A Motorsailer, aka "motorsailor" (US), is a type of sailing vessel, typically a pleasure yacht, that derives propulsion from its sails and engine(s) in equal measure.
Whereas most sailing yachts above a certain size will usually have an inboard engine, they will not be "motorsailers", as their principal source of power is sail, and the engine is only for auxiliary drive and maneuvering. A sailing yacht with an auxiliary engine will typically have a small propeller that automatically feathers when sailing, whereas a motorsailer may have either a large fixed propeller or, ideally, a variable-pitch propeller. Compared to such "pure" sailing yachts, a motorsailer will typically be heavier-built, with less delicate lines but with more spacious accommodation. A motorsailer will have an enclosed cockpit, or "doghouse", whereas a pure sailing yacht would have an open cockpit. A motorsailer may have a higher freeboard, and, coupled with the doghouse and other superstructure, will have considerable side windage. The motorsailer's sail area will typically be rather smaller than an equivalent yacht's, and any masts may be shorter. Also, while a sailing yacht will often be rigged as a Bermuda sloop or a Bermuda cutter (both types having a single mast), the motorsailer will more likely have a multi-masted split-rig, such as a schooner, ketch or yawl.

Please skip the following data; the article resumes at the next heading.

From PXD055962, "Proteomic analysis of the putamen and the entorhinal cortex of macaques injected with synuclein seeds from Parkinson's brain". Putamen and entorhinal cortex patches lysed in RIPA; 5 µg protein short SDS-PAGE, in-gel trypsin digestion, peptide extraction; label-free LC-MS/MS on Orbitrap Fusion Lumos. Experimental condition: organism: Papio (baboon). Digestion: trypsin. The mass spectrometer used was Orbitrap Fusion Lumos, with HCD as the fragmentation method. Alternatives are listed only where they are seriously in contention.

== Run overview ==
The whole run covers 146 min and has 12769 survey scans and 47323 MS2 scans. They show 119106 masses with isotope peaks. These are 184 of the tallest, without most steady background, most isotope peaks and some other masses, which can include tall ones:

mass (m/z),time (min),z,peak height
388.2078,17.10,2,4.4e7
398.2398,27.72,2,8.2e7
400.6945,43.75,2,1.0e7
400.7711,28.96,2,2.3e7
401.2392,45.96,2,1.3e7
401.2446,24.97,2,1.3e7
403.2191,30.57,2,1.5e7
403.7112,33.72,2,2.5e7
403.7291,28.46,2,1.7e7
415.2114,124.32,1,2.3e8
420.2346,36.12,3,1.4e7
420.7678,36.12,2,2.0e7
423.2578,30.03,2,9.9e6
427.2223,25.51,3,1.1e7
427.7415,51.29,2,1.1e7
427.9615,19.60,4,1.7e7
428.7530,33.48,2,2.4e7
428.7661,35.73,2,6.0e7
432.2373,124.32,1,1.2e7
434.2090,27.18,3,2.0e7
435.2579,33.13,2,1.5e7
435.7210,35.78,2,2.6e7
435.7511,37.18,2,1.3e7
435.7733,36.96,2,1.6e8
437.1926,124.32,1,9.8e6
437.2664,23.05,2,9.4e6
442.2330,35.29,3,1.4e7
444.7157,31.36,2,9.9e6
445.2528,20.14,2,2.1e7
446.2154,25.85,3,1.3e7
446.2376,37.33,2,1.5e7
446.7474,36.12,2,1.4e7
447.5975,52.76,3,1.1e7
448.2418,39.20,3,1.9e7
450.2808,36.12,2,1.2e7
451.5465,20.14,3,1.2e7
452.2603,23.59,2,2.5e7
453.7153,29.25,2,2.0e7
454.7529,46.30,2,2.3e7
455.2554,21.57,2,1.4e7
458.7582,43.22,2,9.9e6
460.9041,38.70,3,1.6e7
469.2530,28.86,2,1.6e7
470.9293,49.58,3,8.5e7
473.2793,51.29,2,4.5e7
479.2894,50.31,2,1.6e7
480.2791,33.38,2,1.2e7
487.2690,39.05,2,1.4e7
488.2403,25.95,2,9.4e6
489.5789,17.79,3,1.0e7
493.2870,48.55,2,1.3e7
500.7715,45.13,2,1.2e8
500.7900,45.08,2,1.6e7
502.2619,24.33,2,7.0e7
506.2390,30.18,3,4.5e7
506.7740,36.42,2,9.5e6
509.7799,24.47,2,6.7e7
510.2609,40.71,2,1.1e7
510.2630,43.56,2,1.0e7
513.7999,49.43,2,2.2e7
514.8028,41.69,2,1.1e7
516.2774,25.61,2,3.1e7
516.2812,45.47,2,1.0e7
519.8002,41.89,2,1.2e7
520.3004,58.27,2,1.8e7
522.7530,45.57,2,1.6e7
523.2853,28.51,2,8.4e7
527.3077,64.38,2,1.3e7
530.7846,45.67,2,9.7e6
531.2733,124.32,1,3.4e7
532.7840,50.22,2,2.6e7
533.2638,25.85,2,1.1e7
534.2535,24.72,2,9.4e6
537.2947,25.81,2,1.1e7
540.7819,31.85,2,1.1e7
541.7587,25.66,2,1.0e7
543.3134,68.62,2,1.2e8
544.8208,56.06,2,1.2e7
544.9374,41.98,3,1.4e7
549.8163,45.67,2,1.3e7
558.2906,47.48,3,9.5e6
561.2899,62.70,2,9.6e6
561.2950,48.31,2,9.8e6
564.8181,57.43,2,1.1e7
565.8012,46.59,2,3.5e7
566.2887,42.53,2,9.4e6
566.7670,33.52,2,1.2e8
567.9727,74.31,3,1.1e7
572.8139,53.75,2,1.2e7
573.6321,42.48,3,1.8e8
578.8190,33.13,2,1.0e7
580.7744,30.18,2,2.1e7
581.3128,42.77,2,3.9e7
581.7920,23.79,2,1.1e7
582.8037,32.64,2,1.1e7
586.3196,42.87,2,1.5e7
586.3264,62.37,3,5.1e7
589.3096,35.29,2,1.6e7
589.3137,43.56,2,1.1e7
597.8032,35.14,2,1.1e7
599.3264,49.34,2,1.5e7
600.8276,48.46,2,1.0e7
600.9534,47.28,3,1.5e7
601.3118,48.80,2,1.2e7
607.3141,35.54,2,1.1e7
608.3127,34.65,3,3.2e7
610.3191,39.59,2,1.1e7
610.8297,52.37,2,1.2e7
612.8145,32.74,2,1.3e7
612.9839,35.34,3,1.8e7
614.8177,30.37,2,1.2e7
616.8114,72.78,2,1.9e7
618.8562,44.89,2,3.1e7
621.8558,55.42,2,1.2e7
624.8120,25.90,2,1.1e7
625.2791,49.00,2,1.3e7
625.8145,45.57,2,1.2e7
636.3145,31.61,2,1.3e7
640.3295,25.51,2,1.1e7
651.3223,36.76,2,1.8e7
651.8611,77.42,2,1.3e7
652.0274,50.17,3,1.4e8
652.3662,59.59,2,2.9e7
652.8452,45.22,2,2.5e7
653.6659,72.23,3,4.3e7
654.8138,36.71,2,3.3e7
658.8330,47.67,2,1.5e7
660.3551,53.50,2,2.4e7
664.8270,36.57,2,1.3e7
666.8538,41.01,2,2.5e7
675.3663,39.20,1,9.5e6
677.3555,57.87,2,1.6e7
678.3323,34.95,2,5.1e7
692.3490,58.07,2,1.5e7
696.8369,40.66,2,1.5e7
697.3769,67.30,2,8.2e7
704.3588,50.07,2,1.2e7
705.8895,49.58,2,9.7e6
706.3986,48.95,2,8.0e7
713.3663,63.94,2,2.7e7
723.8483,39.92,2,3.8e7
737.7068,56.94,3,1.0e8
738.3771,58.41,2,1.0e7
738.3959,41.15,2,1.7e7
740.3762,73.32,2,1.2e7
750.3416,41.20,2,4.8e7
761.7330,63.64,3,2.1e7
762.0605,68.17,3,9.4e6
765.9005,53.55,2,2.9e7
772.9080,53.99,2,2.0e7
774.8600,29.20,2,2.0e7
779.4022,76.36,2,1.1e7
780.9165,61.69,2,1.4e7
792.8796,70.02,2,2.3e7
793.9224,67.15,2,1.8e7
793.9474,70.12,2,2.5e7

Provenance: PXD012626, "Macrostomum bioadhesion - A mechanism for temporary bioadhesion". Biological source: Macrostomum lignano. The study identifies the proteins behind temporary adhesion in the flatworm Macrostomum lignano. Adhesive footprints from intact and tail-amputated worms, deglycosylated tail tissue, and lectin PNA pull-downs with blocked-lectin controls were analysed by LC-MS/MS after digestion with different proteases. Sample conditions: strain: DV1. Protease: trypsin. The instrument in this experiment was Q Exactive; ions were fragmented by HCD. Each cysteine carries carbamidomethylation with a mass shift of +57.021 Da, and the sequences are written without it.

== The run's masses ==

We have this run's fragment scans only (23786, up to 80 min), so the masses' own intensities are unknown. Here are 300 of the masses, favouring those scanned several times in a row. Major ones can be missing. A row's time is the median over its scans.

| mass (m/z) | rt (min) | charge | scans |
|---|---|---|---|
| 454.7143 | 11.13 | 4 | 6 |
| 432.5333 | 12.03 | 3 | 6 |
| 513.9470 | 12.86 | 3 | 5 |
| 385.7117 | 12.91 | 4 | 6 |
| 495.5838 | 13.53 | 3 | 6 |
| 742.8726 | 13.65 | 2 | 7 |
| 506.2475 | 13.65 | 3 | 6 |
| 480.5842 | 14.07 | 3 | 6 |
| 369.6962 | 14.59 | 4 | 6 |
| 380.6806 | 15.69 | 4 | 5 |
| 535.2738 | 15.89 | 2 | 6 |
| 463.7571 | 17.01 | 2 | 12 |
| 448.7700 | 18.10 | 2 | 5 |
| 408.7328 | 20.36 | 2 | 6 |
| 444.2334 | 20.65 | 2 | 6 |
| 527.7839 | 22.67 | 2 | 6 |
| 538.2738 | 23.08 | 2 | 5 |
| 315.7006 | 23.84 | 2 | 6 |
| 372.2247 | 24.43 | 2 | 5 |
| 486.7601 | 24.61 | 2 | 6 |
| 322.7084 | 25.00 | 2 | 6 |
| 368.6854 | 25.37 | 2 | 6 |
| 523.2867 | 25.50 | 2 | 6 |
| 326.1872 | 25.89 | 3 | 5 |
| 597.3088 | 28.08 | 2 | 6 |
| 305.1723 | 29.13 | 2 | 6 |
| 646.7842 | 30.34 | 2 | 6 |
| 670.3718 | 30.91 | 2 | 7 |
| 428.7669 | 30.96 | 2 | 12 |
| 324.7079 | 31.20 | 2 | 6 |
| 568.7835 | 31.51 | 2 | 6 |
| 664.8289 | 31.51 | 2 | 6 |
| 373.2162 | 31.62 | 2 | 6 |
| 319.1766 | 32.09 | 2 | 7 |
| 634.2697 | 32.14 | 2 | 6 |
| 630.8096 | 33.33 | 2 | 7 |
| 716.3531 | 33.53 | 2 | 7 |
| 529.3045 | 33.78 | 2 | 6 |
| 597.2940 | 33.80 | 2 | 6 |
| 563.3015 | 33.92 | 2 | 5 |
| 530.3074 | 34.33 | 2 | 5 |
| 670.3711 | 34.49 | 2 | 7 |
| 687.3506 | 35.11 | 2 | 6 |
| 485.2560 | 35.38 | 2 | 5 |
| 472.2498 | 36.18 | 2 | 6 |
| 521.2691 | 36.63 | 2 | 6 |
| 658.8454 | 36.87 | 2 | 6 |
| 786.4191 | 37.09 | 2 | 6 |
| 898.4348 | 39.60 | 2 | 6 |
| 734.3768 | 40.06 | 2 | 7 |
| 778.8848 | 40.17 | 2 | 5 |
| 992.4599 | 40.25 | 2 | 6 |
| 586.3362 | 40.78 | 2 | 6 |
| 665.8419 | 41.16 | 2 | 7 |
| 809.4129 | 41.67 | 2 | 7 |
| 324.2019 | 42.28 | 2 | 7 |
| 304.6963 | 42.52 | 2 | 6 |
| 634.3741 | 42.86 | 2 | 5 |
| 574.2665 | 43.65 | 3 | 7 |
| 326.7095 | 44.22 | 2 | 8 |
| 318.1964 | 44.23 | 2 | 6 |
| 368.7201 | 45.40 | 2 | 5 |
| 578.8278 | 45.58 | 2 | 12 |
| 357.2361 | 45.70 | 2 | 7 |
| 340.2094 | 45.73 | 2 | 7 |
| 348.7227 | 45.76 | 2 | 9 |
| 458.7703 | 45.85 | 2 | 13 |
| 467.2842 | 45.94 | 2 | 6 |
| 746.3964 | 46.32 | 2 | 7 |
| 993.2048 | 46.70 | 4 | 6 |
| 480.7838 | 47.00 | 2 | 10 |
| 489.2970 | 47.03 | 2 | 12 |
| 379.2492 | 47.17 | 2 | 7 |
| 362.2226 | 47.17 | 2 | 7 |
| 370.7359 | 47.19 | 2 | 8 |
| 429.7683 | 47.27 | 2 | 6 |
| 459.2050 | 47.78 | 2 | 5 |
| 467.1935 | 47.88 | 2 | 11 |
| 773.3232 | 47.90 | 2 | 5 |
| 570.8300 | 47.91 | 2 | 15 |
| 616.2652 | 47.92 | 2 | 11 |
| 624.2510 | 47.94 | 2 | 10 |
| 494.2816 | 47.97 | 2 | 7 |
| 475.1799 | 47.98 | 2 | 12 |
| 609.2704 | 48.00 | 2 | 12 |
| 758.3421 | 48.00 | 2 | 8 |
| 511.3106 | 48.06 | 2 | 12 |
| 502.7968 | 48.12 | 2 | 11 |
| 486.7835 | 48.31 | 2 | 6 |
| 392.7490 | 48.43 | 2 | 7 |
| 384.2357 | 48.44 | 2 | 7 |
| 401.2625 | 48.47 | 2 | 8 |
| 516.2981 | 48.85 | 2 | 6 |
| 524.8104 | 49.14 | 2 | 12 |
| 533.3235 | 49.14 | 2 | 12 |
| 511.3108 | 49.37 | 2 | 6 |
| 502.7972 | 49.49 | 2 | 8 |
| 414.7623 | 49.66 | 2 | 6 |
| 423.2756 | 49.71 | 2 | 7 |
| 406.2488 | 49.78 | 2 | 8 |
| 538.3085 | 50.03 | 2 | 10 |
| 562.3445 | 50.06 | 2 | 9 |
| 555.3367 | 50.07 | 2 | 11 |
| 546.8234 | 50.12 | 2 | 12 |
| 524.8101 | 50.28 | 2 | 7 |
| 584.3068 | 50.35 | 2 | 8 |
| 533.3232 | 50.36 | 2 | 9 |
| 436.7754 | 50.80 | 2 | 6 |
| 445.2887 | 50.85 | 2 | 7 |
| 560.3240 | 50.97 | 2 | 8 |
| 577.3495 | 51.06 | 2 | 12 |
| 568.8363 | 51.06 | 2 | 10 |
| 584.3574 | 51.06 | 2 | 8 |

While the sailing yacht appeals primarily to the purist sailing enthusiast, the motorsailer is more suited for long-distance cruising, as a home for "live-aboard" yachtsmen. The special features of the motorsailer (large engine, smaller sails, etc.) mean that, while it may not be the fastest boat under sail, the vessel is easily handled by a small crew. As such, it can be ideal for a retired couple who might not be able to handle large sail areas. In heavy weather, the motorsailer's large engine allows it to punch into a headwind when necessary to make a landfall, without endless tacking to windward.
Bodrum has a history that goes back to the 12th century B.C. The city was called 'Halicarnassus' and it was the birthplace of Herodotus; the 'Father of History' who lived in the 5th century B.C. The 'Mausoleum' of King Mausolus (350 B.C.) one of the Seven Wonders of the Ancient World is in this city. The only structure that survived from the Classical Era is the Amphitheatre. It is one of the oldest theatres in Anatolia with a capacity of 13.000 guests and it is still hosting many shows and concerts for the art-lovers of Bodrum. Another place that you should visit when you arrive in Bodrum is the landmark of the city, the 'Castle of Saint Peter'. It is one of the best preserved pieces of architecture with a history dating back to the Medieval Ages. 'Myndos Gate' through which Alexander the Great entered Halicarnassus is another place that you should not miss to visit.
We have 5 different, guarenteed departures for Cabin Charter routes, that includes the itinerary of Bodrum.